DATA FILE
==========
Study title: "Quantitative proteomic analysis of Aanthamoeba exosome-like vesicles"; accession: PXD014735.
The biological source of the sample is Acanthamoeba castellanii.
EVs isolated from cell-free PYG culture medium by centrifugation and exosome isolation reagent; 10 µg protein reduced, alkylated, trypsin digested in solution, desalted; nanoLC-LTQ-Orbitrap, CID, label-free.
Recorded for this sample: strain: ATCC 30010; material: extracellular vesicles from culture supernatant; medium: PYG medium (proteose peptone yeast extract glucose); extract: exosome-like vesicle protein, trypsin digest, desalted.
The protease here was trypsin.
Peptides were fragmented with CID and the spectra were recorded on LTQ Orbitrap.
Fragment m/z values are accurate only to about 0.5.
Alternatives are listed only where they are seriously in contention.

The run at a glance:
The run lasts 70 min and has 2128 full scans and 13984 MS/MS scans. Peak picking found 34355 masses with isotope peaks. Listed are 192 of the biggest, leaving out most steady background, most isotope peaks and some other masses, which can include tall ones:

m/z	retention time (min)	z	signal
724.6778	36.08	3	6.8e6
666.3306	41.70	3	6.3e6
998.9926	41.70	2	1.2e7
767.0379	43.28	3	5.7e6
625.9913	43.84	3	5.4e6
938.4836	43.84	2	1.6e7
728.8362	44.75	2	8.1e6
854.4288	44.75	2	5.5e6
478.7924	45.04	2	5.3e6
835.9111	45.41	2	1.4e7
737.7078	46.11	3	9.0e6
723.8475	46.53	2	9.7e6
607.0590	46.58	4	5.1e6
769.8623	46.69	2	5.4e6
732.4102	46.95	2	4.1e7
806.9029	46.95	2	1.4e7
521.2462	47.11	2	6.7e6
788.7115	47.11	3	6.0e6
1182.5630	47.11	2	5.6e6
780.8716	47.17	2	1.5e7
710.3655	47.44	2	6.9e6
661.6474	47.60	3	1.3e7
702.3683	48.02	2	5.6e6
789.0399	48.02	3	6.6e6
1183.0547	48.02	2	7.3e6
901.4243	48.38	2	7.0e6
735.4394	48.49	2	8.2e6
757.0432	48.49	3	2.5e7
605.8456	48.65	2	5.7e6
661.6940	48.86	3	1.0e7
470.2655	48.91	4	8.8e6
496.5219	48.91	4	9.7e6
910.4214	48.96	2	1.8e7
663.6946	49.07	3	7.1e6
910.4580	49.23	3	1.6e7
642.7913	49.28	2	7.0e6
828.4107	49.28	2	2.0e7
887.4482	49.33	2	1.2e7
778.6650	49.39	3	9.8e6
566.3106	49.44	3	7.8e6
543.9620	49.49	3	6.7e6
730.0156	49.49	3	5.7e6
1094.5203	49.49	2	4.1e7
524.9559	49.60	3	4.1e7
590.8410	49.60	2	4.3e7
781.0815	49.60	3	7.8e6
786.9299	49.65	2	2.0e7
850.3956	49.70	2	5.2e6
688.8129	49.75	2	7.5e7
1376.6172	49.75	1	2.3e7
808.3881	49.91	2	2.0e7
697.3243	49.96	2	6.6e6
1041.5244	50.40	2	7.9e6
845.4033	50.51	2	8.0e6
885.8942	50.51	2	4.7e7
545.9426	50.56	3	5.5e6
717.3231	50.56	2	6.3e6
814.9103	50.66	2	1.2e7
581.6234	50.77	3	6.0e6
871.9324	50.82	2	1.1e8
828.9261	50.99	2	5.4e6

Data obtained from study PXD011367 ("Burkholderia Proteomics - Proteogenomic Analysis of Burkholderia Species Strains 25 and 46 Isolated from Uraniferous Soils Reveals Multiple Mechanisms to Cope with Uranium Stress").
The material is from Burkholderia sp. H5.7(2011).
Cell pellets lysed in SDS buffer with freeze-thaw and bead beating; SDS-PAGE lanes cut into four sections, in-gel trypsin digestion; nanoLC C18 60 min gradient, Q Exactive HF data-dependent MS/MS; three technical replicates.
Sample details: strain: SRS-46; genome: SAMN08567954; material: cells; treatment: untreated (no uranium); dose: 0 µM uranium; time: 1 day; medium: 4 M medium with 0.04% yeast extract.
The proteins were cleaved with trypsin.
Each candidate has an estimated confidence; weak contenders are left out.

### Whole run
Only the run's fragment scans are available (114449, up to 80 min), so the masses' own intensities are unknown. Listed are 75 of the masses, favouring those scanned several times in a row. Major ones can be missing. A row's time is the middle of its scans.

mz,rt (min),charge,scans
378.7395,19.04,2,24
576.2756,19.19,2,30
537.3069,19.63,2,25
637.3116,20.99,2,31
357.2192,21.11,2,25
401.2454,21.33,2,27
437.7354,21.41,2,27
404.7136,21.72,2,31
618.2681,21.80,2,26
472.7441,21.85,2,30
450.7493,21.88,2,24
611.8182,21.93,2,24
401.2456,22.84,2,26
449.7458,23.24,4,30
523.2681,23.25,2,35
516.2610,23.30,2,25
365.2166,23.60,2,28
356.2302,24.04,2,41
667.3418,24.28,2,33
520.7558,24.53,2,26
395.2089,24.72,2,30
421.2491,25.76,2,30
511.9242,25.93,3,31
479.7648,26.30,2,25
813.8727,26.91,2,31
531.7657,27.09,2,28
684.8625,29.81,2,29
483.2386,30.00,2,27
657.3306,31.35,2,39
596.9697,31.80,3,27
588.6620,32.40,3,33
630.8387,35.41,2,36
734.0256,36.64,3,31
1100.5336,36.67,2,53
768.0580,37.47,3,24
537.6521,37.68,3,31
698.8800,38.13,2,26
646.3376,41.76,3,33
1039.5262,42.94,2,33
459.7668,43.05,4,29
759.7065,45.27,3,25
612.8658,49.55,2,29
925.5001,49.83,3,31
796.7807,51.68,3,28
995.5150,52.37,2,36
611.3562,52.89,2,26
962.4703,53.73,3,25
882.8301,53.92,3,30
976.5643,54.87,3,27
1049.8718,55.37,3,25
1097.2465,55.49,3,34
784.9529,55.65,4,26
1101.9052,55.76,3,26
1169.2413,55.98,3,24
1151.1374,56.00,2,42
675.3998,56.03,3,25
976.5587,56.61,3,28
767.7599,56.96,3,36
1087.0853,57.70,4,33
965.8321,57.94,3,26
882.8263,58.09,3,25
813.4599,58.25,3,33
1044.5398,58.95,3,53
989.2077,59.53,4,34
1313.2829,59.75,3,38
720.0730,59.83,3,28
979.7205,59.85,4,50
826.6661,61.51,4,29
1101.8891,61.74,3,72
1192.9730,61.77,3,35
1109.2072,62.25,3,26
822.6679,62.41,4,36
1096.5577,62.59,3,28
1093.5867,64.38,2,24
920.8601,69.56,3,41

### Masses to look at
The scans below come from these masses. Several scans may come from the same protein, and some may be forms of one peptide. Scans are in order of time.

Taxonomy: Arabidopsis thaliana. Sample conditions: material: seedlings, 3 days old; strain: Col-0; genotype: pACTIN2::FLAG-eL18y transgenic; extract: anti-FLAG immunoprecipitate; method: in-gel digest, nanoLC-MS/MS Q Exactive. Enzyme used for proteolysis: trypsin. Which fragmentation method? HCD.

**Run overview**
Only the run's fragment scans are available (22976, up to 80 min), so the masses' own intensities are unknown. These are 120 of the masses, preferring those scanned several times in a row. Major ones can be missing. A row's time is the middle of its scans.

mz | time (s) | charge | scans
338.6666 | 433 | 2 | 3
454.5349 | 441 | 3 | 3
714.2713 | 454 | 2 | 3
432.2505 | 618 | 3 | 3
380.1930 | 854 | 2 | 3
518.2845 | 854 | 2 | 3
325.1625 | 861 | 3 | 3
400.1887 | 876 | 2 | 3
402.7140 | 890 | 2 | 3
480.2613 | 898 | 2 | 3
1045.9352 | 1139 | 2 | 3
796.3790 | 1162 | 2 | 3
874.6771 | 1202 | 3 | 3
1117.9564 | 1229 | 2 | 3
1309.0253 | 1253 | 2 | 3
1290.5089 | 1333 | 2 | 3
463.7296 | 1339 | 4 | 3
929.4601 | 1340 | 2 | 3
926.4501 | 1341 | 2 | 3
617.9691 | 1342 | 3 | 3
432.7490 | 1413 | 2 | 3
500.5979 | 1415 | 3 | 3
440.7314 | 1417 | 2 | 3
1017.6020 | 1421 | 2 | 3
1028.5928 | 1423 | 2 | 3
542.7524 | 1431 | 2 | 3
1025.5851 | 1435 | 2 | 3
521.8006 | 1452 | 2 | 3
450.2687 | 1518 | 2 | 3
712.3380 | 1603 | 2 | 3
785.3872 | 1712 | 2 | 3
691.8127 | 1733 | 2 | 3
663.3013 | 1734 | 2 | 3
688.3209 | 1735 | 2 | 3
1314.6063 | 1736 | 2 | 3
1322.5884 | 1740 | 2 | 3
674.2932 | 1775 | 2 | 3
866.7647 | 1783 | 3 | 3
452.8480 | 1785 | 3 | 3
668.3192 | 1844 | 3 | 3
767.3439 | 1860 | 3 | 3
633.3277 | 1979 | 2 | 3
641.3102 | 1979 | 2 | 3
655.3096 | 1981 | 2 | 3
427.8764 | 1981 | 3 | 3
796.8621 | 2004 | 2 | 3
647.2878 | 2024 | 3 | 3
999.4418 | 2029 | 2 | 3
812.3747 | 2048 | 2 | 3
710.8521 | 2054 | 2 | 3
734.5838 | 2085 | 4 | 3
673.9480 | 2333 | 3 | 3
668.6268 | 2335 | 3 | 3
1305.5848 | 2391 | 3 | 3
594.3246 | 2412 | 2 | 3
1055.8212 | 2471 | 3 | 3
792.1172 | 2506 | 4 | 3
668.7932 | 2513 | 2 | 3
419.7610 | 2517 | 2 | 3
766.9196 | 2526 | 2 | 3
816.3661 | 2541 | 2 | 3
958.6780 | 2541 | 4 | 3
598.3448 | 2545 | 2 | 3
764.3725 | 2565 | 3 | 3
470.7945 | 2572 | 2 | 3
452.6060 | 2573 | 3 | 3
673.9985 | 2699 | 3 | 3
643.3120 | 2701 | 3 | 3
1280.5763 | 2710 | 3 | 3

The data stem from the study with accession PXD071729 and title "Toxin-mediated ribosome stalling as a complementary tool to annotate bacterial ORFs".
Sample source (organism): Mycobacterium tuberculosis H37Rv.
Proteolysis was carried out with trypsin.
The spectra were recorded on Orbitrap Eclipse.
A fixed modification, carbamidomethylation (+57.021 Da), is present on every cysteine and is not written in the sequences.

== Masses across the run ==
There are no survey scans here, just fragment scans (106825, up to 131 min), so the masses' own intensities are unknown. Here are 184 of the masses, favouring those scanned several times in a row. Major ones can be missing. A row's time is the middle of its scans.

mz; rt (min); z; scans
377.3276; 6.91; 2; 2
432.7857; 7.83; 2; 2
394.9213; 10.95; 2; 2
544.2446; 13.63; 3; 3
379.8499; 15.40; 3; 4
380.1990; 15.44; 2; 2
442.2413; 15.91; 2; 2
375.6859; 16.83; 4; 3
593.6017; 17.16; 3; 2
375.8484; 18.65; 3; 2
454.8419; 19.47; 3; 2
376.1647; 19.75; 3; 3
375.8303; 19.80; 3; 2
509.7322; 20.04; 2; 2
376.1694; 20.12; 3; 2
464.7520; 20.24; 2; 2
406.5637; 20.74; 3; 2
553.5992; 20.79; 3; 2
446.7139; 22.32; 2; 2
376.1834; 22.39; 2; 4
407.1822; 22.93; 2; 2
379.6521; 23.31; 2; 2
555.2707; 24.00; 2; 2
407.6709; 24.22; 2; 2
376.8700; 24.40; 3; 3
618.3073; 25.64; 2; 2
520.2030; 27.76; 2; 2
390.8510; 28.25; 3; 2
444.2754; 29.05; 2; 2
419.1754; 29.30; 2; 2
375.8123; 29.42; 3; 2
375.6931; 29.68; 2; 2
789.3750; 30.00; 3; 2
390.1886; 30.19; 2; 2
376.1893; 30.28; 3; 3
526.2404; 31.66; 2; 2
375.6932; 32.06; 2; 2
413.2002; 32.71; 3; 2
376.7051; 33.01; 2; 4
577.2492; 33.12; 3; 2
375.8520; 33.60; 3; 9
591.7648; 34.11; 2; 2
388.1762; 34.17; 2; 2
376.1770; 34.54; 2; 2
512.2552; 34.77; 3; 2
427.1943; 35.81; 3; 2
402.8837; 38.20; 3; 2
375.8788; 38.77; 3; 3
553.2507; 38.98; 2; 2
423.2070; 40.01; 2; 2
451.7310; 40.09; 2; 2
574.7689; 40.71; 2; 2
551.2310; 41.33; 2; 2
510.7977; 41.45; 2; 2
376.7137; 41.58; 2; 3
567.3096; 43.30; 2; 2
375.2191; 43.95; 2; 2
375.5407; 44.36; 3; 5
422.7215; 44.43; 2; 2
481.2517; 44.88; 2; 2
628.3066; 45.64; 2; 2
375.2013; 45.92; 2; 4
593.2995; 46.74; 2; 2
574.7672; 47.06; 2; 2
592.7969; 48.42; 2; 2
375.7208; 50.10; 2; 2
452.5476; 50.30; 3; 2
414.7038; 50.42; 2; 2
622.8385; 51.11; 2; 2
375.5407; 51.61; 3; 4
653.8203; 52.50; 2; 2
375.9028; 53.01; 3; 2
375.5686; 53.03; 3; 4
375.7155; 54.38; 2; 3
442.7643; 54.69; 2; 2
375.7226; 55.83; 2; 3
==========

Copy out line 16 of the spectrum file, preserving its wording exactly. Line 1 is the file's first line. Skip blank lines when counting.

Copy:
625.9913	43.84	3	5.4e6